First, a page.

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Who are we? Self-identity, Social Cognition, and Collective Intentionality

Project description

A new, systematic theory for the concept of ‘we’

Concepts of collective intentionality appear in the philosophy of mind, social sciences, phenomenology, psychology, and even cognitive neuroscience. Related to subjects of social cognition and the self-identity, it can be discussed from different perspectives, like how groups are formed, or what it means to feel, act, and think as ‘we’. However, some very foundational issues of the relation of ‘we’ to ‘self’ and social cognition remain unresolved. The EU-funded WE project will seek to develop a whole systematic theory of ‘we’ from the multilevel perspective and combine it with a historical scholarship. WE will challenge old boundaries between philosophy and social sciences, enabling new academic approaches toward current urgent societal problems.


What does it mean to feel, think, and act as part of a we? During the last few decades, the topic of collective intentionality or we-intentionality has been much debated. However, the following foundational issues continue to remain underexplored and unresolved:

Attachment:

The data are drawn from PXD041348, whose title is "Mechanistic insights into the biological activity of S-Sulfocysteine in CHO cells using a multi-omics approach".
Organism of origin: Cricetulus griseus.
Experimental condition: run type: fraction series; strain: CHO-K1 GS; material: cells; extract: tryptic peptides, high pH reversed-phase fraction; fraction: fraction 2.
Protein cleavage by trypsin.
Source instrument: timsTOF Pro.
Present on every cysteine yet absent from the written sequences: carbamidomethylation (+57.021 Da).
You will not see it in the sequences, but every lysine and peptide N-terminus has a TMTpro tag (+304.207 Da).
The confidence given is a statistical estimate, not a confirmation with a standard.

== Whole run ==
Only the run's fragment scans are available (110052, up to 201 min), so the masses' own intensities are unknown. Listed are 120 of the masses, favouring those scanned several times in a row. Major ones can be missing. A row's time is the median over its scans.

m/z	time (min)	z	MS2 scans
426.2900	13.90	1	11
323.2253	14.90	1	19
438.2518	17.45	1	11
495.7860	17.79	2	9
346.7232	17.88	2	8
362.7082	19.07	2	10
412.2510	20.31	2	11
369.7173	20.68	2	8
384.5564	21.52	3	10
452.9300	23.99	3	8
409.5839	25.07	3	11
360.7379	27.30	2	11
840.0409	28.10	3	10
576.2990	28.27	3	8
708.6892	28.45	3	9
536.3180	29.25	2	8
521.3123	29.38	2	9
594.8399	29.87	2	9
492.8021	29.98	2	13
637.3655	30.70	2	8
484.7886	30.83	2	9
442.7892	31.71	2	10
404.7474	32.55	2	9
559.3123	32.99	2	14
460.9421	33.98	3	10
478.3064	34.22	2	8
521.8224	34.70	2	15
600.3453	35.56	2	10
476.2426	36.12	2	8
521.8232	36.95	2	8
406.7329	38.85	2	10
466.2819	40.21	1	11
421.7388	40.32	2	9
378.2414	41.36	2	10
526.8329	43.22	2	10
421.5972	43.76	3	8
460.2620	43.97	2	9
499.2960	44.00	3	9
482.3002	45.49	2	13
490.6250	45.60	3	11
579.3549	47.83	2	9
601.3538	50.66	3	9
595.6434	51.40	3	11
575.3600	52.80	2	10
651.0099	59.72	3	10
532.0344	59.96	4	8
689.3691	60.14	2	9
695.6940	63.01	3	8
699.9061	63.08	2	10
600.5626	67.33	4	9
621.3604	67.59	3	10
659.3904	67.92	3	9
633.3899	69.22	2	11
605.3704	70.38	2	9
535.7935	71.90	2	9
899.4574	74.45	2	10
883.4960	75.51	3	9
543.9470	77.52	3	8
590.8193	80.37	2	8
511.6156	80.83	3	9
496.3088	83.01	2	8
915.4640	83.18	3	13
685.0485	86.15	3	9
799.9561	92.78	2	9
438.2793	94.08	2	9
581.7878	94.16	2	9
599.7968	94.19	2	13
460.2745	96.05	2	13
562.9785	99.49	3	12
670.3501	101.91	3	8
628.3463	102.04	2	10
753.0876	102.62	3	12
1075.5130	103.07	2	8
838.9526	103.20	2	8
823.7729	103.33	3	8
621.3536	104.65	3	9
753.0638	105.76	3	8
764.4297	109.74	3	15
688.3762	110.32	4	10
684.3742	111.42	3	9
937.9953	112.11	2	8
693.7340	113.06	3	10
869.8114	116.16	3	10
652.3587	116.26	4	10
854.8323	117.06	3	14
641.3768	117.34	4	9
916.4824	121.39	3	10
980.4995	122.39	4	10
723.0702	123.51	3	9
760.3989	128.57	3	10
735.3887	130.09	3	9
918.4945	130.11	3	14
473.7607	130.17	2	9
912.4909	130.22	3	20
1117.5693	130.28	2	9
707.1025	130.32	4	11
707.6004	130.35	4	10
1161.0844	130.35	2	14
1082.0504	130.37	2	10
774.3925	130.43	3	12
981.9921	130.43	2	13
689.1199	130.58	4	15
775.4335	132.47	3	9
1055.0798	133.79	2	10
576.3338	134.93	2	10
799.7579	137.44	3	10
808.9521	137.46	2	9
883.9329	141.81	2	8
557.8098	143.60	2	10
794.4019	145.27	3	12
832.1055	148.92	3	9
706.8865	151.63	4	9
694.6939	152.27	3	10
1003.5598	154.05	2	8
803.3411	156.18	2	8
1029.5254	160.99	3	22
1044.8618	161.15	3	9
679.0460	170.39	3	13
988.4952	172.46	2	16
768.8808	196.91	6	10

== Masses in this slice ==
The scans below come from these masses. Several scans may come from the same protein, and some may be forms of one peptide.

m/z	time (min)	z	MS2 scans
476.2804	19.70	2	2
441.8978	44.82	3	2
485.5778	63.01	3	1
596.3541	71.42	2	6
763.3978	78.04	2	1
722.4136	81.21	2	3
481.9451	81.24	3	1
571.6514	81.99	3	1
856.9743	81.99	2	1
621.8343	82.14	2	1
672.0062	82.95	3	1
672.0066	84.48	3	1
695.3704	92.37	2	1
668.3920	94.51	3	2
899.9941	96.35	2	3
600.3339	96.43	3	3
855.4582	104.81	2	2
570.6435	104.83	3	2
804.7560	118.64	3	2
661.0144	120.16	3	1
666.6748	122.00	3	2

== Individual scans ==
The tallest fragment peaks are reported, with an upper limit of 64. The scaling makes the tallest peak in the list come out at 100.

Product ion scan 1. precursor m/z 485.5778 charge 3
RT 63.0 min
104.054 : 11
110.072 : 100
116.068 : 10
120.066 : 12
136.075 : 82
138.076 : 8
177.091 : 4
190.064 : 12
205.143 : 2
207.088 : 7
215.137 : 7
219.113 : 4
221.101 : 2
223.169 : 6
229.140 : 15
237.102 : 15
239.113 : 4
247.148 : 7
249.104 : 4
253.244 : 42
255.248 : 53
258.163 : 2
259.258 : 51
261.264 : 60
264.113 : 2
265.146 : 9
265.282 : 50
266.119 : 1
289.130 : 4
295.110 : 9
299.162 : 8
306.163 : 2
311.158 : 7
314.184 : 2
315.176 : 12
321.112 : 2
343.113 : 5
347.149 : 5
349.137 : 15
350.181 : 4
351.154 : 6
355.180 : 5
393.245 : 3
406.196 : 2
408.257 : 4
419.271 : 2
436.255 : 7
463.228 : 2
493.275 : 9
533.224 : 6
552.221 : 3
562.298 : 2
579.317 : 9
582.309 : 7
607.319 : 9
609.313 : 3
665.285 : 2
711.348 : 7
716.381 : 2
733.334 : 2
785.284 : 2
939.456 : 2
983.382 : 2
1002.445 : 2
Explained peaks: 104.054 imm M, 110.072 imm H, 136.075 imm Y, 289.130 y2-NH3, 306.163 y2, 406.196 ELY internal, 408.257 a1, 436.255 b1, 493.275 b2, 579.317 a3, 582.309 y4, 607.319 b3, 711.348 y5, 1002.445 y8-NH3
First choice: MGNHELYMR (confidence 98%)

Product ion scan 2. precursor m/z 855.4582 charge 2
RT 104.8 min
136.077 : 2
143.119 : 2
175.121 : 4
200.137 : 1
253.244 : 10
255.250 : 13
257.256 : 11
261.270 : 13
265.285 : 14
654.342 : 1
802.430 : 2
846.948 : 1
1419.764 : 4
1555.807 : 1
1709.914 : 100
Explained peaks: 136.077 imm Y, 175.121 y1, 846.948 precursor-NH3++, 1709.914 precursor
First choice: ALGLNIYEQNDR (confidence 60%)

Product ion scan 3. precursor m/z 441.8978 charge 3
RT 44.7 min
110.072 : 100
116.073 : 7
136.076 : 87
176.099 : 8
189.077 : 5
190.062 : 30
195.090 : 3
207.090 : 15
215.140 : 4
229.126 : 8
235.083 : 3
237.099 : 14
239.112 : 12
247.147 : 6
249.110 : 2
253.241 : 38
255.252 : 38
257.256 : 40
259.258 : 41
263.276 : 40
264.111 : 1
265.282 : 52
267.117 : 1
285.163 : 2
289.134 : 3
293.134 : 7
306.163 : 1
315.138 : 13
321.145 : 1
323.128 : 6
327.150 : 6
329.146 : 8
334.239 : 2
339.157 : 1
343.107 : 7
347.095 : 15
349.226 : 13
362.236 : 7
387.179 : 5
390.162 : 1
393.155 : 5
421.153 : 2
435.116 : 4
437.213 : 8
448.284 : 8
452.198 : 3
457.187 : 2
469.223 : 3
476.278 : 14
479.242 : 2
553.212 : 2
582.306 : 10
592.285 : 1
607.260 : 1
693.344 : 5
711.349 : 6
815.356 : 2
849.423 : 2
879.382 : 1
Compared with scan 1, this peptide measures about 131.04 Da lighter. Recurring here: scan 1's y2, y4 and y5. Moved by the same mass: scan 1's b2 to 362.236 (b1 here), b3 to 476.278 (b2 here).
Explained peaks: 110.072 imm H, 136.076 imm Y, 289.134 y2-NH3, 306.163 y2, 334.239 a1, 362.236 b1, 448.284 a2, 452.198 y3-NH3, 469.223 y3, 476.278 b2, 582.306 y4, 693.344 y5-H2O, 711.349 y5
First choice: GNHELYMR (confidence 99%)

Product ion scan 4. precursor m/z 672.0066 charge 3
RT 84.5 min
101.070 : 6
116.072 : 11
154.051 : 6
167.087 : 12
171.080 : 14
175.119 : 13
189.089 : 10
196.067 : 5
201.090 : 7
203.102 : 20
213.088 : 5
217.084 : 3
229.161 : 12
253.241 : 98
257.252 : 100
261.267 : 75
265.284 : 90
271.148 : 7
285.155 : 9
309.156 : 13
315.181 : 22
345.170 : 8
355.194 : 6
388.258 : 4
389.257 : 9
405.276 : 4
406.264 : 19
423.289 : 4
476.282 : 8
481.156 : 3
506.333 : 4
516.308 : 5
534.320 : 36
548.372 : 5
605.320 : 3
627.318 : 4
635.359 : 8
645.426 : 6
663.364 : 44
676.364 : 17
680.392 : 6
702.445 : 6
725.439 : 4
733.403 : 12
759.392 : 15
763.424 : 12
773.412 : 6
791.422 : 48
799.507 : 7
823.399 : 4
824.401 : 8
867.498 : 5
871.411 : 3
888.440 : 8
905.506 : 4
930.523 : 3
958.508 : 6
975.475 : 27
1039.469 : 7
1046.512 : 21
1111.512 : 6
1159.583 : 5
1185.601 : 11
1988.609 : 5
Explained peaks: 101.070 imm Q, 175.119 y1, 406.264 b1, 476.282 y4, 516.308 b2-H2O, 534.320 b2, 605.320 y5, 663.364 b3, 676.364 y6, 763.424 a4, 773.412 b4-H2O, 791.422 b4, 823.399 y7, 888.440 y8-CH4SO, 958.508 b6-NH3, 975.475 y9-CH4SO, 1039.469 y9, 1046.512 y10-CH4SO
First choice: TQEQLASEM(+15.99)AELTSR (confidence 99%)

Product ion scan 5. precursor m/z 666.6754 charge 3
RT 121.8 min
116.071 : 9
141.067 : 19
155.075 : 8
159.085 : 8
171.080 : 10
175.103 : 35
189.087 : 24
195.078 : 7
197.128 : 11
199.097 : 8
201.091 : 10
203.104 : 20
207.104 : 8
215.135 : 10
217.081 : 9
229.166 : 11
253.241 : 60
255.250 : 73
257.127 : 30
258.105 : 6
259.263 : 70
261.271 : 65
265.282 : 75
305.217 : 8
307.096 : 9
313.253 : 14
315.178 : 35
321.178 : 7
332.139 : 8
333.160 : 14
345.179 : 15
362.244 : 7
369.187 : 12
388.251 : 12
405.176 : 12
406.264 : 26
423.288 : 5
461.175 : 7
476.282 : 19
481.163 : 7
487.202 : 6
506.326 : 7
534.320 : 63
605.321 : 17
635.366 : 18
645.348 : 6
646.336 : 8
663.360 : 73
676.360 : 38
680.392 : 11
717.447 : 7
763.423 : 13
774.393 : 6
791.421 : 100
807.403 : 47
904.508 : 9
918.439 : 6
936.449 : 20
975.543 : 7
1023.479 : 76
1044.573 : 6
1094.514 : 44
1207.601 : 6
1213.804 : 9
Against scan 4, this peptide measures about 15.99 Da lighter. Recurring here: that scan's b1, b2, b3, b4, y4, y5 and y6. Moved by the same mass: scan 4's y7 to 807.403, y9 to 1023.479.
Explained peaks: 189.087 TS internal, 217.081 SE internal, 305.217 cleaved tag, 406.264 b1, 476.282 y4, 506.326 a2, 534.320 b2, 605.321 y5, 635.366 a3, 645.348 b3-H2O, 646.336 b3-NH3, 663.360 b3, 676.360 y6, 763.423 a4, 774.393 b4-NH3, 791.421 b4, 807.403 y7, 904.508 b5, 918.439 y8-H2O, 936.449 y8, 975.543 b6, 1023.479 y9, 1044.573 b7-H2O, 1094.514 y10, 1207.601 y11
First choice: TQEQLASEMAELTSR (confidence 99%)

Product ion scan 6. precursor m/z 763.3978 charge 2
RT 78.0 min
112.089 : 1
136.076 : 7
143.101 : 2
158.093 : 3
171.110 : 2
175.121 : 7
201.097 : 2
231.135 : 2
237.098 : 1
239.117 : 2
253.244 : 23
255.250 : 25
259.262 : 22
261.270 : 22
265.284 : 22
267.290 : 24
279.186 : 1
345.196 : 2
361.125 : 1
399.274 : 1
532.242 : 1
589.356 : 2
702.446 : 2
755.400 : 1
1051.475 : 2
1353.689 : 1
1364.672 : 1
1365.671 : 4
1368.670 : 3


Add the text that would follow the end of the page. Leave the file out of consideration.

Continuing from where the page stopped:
• How is the we related to the self?

• What does the fact that one can adopt a we-perspective tell us about the fluid character of selfhood?

• What type of social cognition is required in order to identify with and share a perspective with others?

• What kinds of interpersonal relations are at play in different we-formations?

• What is the relation between a transient we and a persisting we, and between a we that connects particular individuals who are known to each other, and a we that involves identification with a more anonymous and impersonal group?

The working hypothesis of WE is that a systematic account of the we must be embedded in a more comprehensive investigation of selfhood and social cognition. This hypothesis draws inspiration from and will engage with seminal contributions by figures in classical phenomenology.

The project will combine systematic theorizing with historical scholarship, and will challenge existing disciplinary boundaries by interweaving work on self-identity, social cognition, and collective intentionality. It will break new theoretical ground by developing a systematically convincing, phenomenologically valid, and empirically relevant account of the complex interrelation between the we, the you, and the I. In doing so, it will offer a clarification of foundational issues in the humanities and social sciences, and facilitate a much-needed cross fertilization between philosophy and theoretical considerations in the social sciences.

Given the recent upsurge of ethno-nationalism and identity thinking, a renewed critical reflection on the ontological and epistemological status of the we is of urgent societal significance.

Host institution

Net EU contribution
€ 2 495 406,00
1165 Kobenhavn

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Danmark Hovedstaden Byen København
Activity type
Higher or Secondary Education Establishments
Total cost
€ 2 495 406,25

Beneficiaries (1)